With tears in my eyes.

I do not know what brought the tears on. Maybe it was the fact I finished my first olympic distance race quicker than I thought I would. Maybe it was the fact that I finished, but had no one I knew there to give a sweaty, exhausted, thrilled-that-I-finished hug to.** Maybe it was because I finished my last duathlon of the season, and managed to pull off second overall in the Women’s duathlon. Who knows. I did have to pull some major self-control in order to keep the tears from continuing to stream down my face. You ever try to stop yourself from crying in public when your body is exhausted? It’s really hard to do, and I kept trying to cough in order to hide the fact I was crying, and then choked, which wasn’t helpful. Lake Taghkanic State Park  has a paved sidewalk along the beach near the parking lot which was perfect for cooling down and gaining composure.

After packing up all my gear and brining my bike back to my car, I headed to the post race food to score some free water and mini- cliff bars. On my way, I bumped into a fellow Fats in the Cats member who is also a duathlete/triathlete/runner. In her first olympic triathlon, she placed first in her age group. See? Mountain bikers are hardcore. We not only ride bikes over logs and roots, but can kick ass in the water and in a pair of running shoes.

Fats in the Cats!

Bev and I…Way to go fats!

God bless the volunteers along this race course. They were amazing. So so encouraging, especially the volunteers along the hills. I even got a smile and nod from a State Police officer when I said, “Hills are my favorite!” on the bike.

A huge thanks to the New York Triathlon Club for an incredible event, and awesome race season!

* Except for races back in college, I’ve been blessed to have friends or family either participate in a race with me, or at least be present at some stage of the race, even if it was only the end of the race.  I guess I got a little too used to this “luxury.”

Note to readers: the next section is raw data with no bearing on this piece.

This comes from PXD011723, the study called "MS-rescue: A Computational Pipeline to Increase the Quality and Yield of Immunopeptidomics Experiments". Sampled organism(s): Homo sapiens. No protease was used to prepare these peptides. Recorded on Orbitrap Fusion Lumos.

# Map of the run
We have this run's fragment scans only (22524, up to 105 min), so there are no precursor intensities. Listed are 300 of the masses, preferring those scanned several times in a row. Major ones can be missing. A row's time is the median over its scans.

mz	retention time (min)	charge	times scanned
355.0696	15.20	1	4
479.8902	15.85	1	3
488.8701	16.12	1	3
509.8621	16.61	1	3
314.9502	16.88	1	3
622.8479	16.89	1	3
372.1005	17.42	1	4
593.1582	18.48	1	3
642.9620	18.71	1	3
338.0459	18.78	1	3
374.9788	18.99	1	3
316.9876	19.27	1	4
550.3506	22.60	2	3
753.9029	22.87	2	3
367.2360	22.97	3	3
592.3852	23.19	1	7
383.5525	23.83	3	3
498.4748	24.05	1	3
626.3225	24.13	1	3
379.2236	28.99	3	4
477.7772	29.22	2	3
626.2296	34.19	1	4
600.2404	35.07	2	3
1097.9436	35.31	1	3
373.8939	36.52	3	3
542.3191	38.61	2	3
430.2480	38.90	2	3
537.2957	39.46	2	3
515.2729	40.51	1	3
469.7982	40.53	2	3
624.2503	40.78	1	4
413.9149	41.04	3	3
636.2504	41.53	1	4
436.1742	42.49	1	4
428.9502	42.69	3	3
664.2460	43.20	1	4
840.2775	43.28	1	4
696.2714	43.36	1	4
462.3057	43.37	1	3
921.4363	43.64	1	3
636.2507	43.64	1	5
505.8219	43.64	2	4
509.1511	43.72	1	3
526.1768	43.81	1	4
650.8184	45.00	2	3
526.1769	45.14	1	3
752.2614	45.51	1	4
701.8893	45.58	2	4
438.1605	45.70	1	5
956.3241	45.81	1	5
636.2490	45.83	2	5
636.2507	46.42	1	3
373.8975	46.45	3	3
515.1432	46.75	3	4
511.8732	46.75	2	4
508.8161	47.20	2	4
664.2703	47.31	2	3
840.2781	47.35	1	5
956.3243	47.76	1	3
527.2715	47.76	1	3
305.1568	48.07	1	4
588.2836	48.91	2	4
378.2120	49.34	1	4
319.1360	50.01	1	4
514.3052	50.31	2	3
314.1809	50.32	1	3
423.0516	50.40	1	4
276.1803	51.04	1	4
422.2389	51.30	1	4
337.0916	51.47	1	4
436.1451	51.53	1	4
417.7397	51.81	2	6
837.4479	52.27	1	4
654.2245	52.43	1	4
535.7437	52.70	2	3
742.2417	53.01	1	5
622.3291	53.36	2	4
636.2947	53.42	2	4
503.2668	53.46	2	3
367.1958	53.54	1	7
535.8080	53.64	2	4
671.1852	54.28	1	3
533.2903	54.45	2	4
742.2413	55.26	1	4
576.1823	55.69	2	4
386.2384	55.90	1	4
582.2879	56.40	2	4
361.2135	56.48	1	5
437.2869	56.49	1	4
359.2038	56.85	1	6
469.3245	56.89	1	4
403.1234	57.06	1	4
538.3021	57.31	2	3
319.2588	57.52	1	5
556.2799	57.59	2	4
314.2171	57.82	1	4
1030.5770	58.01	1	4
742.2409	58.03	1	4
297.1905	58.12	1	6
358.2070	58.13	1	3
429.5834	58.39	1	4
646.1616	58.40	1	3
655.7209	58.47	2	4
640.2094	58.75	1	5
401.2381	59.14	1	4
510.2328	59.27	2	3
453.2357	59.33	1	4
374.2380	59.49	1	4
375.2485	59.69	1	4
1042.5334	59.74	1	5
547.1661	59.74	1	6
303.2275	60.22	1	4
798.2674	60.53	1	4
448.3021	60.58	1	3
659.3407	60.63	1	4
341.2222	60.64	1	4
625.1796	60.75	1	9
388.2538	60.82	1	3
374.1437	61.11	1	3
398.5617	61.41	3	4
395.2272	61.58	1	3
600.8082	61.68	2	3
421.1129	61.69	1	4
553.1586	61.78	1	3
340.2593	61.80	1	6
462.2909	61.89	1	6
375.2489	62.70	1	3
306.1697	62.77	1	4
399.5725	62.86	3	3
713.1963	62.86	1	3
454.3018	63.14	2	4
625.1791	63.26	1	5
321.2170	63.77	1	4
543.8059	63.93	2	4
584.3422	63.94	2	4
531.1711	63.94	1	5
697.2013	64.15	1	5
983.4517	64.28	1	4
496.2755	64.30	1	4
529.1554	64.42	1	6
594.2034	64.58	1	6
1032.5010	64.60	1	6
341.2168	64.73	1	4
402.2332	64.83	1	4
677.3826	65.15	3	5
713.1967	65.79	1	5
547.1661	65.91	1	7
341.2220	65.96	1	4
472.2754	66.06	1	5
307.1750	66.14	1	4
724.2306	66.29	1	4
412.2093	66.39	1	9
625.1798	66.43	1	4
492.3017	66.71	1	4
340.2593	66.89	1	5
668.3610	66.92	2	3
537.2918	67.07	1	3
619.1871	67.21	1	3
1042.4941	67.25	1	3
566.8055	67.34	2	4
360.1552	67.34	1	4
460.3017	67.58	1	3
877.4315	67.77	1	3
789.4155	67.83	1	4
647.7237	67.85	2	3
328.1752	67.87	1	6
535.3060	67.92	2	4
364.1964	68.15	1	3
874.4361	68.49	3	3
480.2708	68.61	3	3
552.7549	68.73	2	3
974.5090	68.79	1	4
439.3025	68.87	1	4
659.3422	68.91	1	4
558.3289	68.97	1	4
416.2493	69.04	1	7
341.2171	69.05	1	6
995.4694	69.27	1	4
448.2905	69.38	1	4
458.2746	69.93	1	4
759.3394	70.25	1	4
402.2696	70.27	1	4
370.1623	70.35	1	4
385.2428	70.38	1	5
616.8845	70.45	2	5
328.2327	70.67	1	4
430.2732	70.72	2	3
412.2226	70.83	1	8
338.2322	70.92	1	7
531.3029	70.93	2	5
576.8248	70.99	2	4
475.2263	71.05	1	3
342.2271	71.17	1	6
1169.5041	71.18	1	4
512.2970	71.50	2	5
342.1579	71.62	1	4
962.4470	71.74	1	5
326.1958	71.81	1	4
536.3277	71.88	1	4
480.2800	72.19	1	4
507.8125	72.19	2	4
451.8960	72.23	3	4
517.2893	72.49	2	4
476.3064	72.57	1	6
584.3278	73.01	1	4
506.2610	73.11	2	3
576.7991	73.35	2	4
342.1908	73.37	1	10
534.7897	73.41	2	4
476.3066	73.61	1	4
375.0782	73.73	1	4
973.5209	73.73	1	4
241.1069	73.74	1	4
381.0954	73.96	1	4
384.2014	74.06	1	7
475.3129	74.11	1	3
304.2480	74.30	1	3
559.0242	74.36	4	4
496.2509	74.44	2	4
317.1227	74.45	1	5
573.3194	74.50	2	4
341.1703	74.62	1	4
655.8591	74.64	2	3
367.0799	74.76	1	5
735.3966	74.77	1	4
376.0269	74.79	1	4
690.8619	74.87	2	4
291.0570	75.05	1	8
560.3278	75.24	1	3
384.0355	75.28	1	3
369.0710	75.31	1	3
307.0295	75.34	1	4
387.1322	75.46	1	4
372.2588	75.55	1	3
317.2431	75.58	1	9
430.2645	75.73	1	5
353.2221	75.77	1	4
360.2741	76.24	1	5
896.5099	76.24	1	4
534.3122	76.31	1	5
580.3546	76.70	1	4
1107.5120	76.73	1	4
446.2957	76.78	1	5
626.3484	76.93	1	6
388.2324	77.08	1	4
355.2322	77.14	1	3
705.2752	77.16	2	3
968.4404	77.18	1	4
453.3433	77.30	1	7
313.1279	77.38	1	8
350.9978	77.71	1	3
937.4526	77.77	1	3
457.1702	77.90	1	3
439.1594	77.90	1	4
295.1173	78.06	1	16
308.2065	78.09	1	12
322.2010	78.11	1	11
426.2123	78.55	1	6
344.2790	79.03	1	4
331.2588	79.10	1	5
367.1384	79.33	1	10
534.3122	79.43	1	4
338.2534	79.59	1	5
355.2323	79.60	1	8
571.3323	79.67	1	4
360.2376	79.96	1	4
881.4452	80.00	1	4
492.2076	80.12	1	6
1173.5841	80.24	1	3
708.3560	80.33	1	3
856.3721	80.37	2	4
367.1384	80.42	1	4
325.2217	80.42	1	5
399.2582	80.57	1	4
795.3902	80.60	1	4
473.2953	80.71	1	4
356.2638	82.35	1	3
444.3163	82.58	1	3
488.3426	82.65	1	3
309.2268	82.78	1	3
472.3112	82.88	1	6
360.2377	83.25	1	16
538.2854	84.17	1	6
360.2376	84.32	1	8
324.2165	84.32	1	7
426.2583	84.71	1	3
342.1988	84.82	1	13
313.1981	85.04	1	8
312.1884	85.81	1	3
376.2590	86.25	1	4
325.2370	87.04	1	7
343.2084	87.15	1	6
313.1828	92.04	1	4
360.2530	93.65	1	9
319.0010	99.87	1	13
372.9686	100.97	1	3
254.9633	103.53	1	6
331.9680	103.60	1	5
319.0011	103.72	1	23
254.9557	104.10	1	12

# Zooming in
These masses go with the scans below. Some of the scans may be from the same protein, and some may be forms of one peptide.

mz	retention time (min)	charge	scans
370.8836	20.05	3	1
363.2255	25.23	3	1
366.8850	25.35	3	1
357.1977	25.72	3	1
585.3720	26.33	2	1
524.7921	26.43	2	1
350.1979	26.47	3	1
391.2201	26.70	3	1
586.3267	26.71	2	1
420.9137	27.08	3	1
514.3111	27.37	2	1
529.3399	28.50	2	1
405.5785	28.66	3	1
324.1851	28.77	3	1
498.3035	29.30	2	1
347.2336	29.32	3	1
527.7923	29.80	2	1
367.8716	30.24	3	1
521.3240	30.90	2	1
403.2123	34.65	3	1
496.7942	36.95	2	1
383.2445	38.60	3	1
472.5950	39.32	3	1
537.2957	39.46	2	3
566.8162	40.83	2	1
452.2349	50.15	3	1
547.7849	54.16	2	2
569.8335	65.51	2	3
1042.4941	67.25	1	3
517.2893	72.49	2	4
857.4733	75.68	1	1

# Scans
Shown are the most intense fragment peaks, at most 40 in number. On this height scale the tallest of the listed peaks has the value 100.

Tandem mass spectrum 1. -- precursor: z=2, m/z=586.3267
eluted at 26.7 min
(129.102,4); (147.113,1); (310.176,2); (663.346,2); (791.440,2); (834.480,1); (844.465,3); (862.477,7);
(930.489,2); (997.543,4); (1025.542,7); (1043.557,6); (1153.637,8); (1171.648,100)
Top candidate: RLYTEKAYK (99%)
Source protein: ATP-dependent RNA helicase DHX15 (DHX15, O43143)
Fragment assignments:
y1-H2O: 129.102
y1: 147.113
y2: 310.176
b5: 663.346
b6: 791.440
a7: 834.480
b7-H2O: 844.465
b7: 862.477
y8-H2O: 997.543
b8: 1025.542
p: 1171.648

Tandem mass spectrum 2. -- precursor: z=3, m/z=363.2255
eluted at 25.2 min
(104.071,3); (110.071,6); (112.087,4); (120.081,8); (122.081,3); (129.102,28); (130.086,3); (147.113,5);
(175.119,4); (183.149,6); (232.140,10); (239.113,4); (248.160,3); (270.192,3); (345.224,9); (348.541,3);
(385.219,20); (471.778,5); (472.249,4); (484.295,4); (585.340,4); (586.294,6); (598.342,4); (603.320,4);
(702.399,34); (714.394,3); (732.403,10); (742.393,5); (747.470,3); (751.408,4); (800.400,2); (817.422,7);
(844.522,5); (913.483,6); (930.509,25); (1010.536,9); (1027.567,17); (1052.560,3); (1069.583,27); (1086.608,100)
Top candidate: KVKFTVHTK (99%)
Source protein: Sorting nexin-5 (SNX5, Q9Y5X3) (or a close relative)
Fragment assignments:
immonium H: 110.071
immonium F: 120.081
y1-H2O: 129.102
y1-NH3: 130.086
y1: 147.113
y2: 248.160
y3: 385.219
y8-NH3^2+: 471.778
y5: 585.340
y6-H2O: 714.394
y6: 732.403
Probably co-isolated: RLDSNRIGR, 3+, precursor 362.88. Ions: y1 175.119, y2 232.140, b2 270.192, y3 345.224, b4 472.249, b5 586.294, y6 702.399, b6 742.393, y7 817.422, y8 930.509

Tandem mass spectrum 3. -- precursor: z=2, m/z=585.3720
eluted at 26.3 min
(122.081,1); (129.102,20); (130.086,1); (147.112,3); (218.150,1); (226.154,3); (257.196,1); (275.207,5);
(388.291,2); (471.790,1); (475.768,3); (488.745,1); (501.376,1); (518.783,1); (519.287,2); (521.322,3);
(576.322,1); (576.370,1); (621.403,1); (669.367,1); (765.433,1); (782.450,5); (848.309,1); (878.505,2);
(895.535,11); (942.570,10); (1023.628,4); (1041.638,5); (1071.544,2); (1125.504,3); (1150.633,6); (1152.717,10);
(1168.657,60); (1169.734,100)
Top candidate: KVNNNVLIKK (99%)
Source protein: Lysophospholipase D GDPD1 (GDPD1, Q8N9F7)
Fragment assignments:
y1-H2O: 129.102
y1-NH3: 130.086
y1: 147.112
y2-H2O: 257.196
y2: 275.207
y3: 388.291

**Don’t worry, I awkwardly gave that hug to a random other female duathlete who finished her first olympic duathlon that day.

***If you want to see the real elevation change, the link to my Strava activity is here. I am not tech savvy enough to get the “imbed link” to pop up on this blog.

My apologies for the lack of photos in this. Out of all the photos taken at the race, there failed to be just one caught of me. I think I searched through the events photos at least three times. Ohh well.  Win some, and lose some.


C’est la Vie, C’est la Chance, C’est L’amour

A couple years ago I took a chance.

On a guy.

Who knew two years later we’d be in love?

To the best, most patient, loving, funny, and strongest man I know.



P.S. You already know I’m a dork when it comes to music 🙂

From fall ramblings

From fall ramblings

To pumpkin patch photo shoots

To pumpkin patch photo shoots

To christmas bloopers

To christmas bloopers

And spring skillz clinics

From spring skillz clinics

To your addiction to bicycles

To your addiction to bicycles

You put up with my failed attempts at selfies

You put up with my failed attempts at selfies with uncooperative cats

Never trusting my navigation skills, when I know I right

And never trust my navigation skills, when I know I right

...Okay sometimes I am wrong

Okay, sometimes I am wrong and get us lost…

Je t’aime.


Sometimes You Surprise Yourself…

….And realize you can accomplish something were not planning on accomplishing.


I was debating over the weekend on whether or not to do the Mad Dash 10k race I had signed up for (a local race) this morning…Craziness at work the past two days, having “a bug,” and not having gone for a run in at least six days dissuaded me from from running it.

Waking up to a downpour, thunder, and lightning gave me a perfect excuse not to participate in the race.

After a restless sleep, and dreams which included running races, at 8:40, staring at the rain outside, I decided to just do it. It’s rare when my schedule happens to accommodate a race, and when did anyone ever die from rain? The 10k started at 9:15.